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Dreamfarm Spina In-Sink Salad Spinner Review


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Generally speaking, I am not a fan of specialty kitchen tools or unnecessary new takes on classic cooking utensils. Call me the anti-Inspector Gadget, but my sauté pans, chef’s knives, and boring old spatulas work just fine. So I was not expecting to like the Dreamfarm Spina In-Sink Salad Spinner. Not one bit. I’m happy to report I was wrong; this tool is awesome.

The Dreamfarm Spina is a plastic colander made with a unique design. To start, its handle extends off to the side, making the basket part useful for draining pasta. But push that handle in toward the center of the basket, and it rotates to sit on top of the basket. The result looks like a hanging plant basket, but this feature is about more than aesthetics: On the bottom of the basket is a small gasket that can suction to the surface of your sink. Press down on that movable handle, and the basket rapidly spins, flinging out excess water from your greens or veggies.

When my editor here at Kitchn asked if I’d like to try this newfangled salad spinner, I said yes with the intention of writing a diatribe against modern takes on traditional cooking tools. But after a week of testing it, I’m a convert: The Spina is efficient, easy to use, and cleverly made.

The best part about this tool is its simplicity. Although it may sound complicated, it’s a lot easier to use (and wash) than my traditional three-component salad spinner. It’s more compact, too, and takes up less space in my already jam-packed cupboards. Plus it means I don’t need a colander and salad spinner. I can just have this. I’ve noticed that since owning the Spina, I’ve eaten greens more regularly, because I don’t have to go through the *drama* of using, washing, and drying my old salad spinner.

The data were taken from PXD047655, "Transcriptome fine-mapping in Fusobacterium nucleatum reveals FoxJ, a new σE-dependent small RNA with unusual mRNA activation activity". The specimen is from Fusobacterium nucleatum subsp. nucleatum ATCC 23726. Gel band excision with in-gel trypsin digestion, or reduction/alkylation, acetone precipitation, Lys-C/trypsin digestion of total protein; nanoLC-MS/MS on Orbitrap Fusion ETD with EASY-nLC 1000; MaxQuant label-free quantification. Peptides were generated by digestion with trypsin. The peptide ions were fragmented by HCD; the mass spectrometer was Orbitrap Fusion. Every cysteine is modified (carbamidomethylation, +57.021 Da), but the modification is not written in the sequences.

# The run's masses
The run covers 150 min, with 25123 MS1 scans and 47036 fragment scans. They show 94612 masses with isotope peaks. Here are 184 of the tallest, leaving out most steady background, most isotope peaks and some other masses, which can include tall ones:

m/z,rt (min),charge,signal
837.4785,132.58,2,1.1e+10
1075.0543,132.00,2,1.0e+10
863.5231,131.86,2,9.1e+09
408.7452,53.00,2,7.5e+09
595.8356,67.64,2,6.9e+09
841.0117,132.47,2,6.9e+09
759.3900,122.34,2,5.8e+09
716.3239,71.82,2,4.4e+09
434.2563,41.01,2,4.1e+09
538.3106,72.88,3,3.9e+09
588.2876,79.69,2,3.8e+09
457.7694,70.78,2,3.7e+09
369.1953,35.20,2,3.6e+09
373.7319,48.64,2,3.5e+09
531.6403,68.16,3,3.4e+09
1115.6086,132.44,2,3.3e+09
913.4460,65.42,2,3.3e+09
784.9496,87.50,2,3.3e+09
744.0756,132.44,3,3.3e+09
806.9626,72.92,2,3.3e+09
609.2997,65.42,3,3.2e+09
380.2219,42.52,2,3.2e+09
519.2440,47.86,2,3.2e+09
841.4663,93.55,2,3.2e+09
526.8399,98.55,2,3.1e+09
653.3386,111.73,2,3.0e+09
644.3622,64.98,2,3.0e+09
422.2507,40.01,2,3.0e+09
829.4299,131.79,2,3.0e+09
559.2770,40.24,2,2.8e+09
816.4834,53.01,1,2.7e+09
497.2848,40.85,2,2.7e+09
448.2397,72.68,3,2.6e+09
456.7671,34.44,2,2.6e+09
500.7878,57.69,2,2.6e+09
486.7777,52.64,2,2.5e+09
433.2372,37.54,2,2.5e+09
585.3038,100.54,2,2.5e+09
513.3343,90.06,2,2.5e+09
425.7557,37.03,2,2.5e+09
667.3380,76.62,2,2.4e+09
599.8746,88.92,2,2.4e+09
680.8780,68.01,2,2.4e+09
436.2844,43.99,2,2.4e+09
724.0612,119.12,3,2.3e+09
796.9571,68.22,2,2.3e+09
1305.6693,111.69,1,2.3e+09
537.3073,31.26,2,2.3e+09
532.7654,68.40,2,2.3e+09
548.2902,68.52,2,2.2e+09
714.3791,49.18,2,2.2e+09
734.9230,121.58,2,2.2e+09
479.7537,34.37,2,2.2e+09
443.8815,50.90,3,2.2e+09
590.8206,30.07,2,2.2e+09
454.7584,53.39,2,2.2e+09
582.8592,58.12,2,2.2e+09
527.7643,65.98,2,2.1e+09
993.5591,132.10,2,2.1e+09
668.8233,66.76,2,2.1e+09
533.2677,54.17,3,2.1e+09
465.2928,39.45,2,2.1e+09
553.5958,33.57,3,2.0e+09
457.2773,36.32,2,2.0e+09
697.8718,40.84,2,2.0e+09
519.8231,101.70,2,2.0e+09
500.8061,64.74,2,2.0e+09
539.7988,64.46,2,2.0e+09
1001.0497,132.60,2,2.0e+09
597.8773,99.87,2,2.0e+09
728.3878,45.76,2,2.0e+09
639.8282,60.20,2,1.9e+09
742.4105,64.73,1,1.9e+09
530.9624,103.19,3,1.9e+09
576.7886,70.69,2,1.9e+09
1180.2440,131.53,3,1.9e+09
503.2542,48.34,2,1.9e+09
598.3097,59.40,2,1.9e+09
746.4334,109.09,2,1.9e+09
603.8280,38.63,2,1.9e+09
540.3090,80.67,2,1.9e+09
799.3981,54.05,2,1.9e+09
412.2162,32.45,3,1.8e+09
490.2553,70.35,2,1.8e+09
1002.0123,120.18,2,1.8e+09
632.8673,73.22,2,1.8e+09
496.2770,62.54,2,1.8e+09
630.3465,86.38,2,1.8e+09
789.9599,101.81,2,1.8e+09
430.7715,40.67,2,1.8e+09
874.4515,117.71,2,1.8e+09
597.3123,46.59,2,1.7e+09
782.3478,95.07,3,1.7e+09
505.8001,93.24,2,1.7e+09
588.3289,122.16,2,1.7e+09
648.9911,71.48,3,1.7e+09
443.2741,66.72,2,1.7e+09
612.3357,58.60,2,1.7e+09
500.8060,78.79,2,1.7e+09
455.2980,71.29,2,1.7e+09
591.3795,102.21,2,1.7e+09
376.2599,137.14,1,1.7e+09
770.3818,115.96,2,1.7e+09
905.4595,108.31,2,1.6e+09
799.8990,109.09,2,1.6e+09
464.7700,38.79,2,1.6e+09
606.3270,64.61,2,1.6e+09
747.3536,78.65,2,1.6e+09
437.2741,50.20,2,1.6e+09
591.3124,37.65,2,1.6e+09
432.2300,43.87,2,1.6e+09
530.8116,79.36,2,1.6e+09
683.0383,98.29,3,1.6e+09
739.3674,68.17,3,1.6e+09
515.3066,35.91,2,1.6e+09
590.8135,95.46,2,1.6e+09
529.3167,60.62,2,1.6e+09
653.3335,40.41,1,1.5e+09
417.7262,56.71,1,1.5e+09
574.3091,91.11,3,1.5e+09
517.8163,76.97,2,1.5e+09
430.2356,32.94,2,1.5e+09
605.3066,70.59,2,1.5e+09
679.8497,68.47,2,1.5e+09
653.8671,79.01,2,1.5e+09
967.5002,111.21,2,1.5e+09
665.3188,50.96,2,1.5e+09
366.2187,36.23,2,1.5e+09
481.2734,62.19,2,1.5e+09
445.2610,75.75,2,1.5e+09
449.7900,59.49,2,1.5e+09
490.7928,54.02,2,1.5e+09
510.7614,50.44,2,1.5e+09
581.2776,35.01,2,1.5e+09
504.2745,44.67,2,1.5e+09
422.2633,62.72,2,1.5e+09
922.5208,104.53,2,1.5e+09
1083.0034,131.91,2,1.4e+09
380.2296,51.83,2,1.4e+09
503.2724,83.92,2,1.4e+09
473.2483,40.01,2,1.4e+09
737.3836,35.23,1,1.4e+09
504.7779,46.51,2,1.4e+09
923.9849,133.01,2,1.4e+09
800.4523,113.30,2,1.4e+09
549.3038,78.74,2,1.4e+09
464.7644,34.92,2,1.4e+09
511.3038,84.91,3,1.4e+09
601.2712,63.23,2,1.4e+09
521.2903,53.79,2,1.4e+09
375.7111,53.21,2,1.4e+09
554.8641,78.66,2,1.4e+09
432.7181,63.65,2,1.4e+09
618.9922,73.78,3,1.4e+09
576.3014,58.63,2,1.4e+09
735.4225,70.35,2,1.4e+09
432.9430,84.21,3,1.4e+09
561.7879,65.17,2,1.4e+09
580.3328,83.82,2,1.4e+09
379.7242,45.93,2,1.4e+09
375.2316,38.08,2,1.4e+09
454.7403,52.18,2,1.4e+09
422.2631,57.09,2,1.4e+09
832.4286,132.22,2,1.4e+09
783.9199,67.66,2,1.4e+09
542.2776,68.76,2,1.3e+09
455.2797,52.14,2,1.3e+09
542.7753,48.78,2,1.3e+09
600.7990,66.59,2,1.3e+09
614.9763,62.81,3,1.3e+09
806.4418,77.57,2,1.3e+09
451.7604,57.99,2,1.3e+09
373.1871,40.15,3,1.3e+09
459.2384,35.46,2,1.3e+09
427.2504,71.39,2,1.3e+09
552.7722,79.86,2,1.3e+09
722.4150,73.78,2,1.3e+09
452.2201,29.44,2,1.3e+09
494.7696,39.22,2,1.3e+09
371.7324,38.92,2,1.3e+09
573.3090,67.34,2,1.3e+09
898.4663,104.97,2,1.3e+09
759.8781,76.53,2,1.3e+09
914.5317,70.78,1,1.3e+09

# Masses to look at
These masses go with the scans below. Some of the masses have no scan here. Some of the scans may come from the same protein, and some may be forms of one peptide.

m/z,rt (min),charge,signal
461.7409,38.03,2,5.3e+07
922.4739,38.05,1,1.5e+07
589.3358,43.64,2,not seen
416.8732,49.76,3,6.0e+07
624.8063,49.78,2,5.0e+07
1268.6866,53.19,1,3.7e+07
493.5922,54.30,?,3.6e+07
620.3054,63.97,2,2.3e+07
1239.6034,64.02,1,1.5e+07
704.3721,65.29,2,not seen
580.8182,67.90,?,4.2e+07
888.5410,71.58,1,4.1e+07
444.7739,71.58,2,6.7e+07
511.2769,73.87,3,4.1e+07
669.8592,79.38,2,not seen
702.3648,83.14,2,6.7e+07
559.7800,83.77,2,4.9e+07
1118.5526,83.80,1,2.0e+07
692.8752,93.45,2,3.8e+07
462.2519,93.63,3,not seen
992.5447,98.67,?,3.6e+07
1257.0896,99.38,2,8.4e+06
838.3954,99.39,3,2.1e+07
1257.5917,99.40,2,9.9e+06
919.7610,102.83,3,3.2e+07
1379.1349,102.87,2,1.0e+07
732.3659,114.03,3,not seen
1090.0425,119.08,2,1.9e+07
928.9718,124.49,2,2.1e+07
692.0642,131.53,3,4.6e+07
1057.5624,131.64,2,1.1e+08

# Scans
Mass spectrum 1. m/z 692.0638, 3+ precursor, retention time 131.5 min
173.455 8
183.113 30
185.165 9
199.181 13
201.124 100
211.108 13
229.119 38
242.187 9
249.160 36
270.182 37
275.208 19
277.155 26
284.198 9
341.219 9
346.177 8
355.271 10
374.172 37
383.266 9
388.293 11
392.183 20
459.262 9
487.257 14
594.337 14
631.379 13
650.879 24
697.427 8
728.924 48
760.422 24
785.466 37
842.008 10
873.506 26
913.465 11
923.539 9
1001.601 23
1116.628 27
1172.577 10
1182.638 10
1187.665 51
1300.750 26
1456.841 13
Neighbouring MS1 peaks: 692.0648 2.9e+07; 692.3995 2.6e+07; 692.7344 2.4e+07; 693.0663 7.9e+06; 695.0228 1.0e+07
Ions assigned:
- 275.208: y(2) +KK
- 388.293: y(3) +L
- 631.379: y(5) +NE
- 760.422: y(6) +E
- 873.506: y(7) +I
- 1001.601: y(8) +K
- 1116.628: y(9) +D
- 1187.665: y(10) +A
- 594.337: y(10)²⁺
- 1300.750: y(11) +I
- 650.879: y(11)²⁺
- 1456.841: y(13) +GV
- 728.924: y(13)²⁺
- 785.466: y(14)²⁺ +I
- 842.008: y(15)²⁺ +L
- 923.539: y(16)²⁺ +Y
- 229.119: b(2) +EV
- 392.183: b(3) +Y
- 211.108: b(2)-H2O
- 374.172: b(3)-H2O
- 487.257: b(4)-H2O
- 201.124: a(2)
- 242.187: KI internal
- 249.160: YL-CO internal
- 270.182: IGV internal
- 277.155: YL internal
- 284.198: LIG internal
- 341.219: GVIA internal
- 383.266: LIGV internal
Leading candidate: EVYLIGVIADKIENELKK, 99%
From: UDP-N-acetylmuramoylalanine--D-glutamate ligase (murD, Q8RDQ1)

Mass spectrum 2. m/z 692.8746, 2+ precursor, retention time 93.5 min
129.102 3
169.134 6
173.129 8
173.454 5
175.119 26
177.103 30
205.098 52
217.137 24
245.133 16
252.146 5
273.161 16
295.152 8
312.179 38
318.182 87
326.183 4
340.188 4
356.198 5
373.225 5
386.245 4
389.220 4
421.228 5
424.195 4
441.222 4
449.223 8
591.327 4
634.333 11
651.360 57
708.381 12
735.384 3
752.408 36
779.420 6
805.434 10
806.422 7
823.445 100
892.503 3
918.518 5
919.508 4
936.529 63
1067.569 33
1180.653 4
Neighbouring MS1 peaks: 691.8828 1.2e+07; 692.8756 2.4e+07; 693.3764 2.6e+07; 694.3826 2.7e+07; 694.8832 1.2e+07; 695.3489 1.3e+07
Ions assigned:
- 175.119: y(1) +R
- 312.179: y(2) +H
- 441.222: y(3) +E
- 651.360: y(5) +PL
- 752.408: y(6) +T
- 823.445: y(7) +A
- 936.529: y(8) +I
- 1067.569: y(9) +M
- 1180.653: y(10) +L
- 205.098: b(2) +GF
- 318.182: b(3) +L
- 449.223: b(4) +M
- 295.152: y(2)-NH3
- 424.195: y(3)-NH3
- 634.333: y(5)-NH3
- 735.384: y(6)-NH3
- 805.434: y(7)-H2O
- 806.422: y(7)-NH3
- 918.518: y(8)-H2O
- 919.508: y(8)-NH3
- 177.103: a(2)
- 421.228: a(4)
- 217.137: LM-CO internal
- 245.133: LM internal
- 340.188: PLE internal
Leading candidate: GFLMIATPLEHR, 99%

There are two things to know if you’re planning on buying a Dreamfarm Spina. First, it is a little smaller than most spinners. The 3-quart basket is ideal for rinsing enough lettuce for a hefty salad, but it’s not going to tackle your week of meal-prepped kale in one go. The second minor pitfall is that it performs best on an entirely flat surface. I have a 2-bay sink (Remind me to write about the annoyance of that another time), so the Spina is always attached to the bottom at a slight angle. This makes it slightly awkward to use. I much prefer to spin away in my boyfriend’s giant single-bay sink, where there’s a larger flat surface to play with. 

But don’t let anything stop you from getting one of these ultra-techy gadgets. It’s $29.95, which honestly seems like a bargain for a tool that’s both efficient and more fun to use than a pop it toy. While I still don’t think we need to reinvent the wheel, it turns out the salad spinner was due for a makeover.

Do you have a salad spinner you love?

Rochelle Bilow

Contributor

Rochelle Bilow is a graduate of the French Culinary Institute, the former social media manager at Bon Appétit Magazine and Cooking Light Magazine. She has also worked as a cook on a small farm in Central New York, and a Michelin-starred restaurant in New York City. Connect with her @rochellebilow.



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